You’re going to want to clean up background noise and consider adding music or voiceovers to enhance your video — this is known as audio editing. And this video covers the most important aspects of mastering it:

Once you’re done with audio editing, you probably want to add some background music:

Color correction and grading

Mastering color correction and grading can significantly enhance your video's overall look and mood. It's like giving your video its unique cinematic flavor by adding or subtracting color. Color correction is all about ironing out where the color looks off, and grading is all about adding tones of color to give the video a particular look and feel.

Want to become a pro at color correction and grading? Take a deep dive into our post on Color Grading vs. Color Correction.

Or go ahead and watch this tutorial:

Adding text and titles to your videos

Adding text or titles is also necessary. For example, you’re going to want to blend in the title of your video or film at the very beginning and perhaps the location at the end; you might want to include yourself and everyone involved in the production.

Like these screenshots of an inspiring documentary film called ‘Minimalism,’ we found on YouTube:

You can learn how to add a cinematic title in this video:

Working keyframes

In Adobe Premiere Pro, keyframes are essential to the animation and motion effects capabilities. Keyframes are specific points in time within a video clip or effect where you set a parameter to a particular value. By using keyframes, you can create changes in properties over time, such as position, scale, opacity, and more. Here's how keyframes work in Premiere Pro:

Speed control and time-lapse

You can also control the speed of your video clips to add drama, suspense, or even humor. Creating time-lapse sequences can also bring a unique perspective to your videos.

Check out this video: 

Final touches: perfecting your creation

Now that your video is nearly ready for its debut, it's time to add some final touches. Go through the entire video and:

  • Review and playback

Sit back, relax, and watch your video from start to finish. Look out for any last-minute edits or tweaks that could make it even better.

  • Getting feedback

Don't be shy about sharing your work with others. Seek feedback from peers, mentors, or online communities to gain fresh perspectives and improve your editing skills.

  • Making revisions

Based on the feedback you receive and your critical eye, make any necessary edits to fine-tune your video. With your video now polished to perfection, export the final version and get ready to showcase your masterpiece to the world.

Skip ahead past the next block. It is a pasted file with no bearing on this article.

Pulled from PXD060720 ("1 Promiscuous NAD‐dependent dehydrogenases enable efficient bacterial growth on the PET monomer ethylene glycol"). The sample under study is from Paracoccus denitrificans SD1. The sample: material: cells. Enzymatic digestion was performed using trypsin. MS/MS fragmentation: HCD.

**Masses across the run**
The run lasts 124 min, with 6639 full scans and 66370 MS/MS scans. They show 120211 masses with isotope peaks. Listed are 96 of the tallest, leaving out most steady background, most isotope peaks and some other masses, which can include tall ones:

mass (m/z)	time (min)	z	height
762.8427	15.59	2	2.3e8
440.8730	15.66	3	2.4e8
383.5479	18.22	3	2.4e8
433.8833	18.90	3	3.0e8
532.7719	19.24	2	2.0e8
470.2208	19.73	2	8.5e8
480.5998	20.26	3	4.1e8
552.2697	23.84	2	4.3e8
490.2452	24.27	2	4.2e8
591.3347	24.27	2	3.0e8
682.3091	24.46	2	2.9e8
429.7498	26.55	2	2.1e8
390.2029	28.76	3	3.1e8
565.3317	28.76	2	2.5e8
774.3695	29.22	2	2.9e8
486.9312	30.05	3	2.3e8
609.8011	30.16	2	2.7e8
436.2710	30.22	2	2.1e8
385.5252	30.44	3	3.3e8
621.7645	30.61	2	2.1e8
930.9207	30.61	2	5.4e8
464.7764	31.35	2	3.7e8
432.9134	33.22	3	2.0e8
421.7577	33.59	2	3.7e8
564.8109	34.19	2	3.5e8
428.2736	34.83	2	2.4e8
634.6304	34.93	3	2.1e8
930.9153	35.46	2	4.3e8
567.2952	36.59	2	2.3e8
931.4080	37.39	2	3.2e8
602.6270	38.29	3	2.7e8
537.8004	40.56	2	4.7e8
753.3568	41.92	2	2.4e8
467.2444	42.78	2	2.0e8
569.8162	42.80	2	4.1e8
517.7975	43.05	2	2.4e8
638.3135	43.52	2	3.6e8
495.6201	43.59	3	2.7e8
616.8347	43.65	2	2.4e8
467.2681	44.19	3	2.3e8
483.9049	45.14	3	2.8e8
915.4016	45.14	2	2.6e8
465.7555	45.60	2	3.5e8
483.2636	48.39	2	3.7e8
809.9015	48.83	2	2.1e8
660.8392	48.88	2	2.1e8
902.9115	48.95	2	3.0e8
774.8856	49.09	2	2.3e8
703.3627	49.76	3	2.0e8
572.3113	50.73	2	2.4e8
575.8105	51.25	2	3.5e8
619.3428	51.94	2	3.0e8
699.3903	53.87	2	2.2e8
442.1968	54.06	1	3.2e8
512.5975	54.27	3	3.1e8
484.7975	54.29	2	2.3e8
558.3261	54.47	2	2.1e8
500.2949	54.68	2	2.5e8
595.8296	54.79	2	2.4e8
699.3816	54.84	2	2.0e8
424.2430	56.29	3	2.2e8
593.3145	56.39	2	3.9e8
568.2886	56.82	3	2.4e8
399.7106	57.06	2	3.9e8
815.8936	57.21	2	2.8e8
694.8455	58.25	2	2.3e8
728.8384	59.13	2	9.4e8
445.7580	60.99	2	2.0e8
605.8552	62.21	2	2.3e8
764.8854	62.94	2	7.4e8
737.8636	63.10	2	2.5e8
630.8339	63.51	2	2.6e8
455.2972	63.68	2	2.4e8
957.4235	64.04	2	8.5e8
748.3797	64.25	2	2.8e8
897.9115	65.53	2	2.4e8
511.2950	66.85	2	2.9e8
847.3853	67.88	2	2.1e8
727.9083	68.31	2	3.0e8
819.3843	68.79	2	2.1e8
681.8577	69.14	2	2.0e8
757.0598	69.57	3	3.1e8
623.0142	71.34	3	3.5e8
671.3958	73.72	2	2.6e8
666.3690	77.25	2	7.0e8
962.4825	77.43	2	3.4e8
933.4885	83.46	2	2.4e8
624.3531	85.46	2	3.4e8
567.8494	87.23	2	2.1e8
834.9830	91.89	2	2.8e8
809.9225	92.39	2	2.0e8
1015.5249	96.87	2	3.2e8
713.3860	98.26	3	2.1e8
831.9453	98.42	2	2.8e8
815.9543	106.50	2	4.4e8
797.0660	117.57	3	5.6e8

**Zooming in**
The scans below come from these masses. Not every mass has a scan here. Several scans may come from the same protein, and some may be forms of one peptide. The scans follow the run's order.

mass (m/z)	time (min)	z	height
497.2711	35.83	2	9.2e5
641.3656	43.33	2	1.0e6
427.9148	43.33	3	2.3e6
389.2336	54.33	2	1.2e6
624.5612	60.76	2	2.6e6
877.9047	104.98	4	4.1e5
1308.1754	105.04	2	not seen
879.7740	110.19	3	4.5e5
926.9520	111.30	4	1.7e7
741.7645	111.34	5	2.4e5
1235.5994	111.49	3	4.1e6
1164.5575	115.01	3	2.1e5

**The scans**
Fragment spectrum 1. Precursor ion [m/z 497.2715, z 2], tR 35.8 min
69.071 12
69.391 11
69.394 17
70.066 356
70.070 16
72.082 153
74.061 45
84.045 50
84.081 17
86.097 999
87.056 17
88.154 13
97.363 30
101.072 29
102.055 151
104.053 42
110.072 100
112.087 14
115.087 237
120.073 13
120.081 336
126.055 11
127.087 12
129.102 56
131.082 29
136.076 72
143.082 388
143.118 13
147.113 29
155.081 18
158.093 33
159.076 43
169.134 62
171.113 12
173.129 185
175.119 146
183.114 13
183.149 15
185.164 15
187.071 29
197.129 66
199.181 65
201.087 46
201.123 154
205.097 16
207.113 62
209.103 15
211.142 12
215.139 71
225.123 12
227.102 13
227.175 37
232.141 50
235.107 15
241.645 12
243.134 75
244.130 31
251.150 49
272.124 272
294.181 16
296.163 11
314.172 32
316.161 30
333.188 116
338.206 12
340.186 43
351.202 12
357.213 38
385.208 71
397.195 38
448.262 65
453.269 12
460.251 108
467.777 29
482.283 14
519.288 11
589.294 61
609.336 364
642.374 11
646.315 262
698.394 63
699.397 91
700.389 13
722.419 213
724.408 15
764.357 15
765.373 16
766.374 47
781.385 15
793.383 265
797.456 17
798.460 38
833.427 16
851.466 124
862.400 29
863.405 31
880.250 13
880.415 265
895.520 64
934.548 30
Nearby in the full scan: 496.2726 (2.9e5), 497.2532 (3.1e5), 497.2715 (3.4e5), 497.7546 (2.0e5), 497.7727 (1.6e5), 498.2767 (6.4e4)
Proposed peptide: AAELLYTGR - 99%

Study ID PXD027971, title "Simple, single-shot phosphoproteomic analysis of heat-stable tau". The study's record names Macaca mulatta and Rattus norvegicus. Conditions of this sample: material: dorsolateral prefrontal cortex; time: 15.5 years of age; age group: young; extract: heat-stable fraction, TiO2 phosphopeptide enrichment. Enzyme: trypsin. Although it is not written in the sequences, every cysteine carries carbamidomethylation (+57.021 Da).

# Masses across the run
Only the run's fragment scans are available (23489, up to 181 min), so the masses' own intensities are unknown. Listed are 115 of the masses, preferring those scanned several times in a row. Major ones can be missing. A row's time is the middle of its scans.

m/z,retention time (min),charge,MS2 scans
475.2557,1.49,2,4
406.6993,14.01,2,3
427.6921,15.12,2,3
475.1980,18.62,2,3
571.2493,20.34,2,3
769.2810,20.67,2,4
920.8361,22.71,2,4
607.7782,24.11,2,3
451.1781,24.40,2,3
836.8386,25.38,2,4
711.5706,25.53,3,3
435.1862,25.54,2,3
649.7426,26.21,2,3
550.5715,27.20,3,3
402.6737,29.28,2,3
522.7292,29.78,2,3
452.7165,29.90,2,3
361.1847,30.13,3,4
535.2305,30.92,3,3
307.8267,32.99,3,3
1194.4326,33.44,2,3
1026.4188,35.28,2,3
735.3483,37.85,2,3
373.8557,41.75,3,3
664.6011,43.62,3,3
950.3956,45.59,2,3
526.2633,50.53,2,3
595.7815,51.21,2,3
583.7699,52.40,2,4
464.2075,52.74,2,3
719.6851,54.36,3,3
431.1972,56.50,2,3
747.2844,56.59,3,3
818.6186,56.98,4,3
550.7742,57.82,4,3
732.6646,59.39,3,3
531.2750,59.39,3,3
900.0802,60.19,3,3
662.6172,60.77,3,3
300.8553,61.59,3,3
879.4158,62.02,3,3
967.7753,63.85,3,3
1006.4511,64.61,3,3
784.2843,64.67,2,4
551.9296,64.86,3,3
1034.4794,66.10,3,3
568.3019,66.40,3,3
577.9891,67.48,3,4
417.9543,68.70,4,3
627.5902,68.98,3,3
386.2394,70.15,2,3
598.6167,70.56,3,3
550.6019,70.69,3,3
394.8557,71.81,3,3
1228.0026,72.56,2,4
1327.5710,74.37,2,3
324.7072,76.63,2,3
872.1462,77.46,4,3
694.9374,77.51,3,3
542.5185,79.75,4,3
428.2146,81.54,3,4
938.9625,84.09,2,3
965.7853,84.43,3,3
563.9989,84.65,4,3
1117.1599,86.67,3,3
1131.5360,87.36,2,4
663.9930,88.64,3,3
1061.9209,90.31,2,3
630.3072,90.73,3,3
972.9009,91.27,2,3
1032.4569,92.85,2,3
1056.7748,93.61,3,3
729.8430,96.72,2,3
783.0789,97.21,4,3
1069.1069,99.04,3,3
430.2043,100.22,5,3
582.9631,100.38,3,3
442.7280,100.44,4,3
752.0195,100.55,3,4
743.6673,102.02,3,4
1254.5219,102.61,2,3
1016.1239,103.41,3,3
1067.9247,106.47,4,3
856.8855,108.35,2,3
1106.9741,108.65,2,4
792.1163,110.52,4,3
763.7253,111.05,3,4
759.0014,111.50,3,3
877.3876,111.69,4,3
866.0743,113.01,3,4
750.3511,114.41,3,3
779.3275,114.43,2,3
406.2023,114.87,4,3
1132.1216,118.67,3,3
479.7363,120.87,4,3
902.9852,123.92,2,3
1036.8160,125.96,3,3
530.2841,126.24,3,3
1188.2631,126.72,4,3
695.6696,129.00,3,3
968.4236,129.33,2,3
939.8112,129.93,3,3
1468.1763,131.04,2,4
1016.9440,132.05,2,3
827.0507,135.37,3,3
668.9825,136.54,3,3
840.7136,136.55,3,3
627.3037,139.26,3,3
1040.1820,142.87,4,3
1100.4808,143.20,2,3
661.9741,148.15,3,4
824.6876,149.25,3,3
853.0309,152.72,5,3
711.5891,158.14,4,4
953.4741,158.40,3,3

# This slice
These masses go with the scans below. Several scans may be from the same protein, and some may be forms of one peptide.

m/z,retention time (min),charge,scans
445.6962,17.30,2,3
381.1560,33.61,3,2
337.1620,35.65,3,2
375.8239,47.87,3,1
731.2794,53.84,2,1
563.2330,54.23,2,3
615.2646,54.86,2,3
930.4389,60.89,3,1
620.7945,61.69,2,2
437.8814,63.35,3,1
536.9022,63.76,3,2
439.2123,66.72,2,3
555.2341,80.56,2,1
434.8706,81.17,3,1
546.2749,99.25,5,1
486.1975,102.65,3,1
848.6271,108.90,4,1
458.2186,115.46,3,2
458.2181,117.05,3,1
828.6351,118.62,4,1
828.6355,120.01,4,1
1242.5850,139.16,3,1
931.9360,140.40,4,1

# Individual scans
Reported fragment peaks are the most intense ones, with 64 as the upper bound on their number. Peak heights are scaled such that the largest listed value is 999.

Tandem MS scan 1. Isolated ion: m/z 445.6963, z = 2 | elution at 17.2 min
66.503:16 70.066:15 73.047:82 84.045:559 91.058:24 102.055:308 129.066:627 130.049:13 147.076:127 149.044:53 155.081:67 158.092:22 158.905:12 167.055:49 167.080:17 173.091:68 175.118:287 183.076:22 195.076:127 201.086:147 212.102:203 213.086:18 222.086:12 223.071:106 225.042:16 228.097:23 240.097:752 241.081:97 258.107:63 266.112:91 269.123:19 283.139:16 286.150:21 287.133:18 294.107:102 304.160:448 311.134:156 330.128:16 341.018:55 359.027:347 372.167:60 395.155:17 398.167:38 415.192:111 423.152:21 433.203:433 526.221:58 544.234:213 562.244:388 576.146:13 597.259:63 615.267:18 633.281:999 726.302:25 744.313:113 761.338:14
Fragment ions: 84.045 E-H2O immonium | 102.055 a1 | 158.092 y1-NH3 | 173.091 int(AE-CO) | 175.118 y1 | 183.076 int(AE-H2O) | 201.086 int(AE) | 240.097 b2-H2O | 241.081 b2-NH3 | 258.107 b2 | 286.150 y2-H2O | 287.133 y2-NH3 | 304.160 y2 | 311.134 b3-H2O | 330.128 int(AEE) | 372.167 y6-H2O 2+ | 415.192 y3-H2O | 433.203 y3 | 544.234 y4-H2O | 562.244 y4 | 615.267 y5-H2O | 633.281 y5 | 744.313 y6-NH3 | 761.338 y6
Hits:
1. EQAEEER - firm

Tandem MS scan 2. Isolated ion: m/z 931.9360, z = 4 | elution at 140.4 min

Once you're happy with the end result, it's time to export your video.

Exporting your video: sharing your masterpiece

Once you've polished your video to perfection, it's time to share it with the world. Here's what you need to know:

Video format

Choosing the right video format ensures your video plays smoothly on various platforms and devices. A format is the way your video is saved on a digital device like MP4 or MOV. MP4 is the most common video format and universally compatible with socials and devices — so if you're unsure, we recommend opting for this.

Check out this Understanding Video File Formats, Codecs, and Containers article to read more about formats.

Choosing the right video export settings

Configuring export settings preserves your video's quality while managing file size, which is essential for online sharing. You want great quality, yet some platforms won't accept huge file sizes, or they can even slow down your website.

Adobe has stated that “In general, these are the best video export settings for most applications:”

  • Format: H.264 (MP4)

  • Frame rate: Match the frame rate of the source video

  • Frame size: 1920 x 1080 for HD, 3840 x 2160 for 4K

  • Field order: Progressive

  • Aspect: Square pixel

  • Performance: Hardware encoding

  • Profile: High

  • Level: 4.2 (5.2 for 4K)

  • Bitrate encoding: VBR, 1pass

  • Target bitrate: 20–30 Mbps for HD, 60–80 Mbps for 4K'

You can find an in-depth description of recommended export settings by Adobe here: Best export settings for Premiere Pro.

Exporting for different platforms

Different platforms have different requirements. Whether you're uploading to YouTube or Instagram or creating a video for your website — consider this when exporting. If you're creating for socials, be sure to check out this article on How to Export Video for Social Media, where they cover the most relevant aspect ratios.

Saving and backing up your project

You'll also want to ensure you don't risk losing all your hard work. Regularly save and back up your project to ensure your masterpiece is safe and sound.

And so your video editing journey begins

That’s a wrap on our ultimate beginner's guide to video editing. We've covered everything from the very basics to advanced techniques, ensuring you have a solid foundation to embark on your video editing journey.

Ready to start your video editing journey now? Check out How to Edit Video: A Beginners‘ Guide.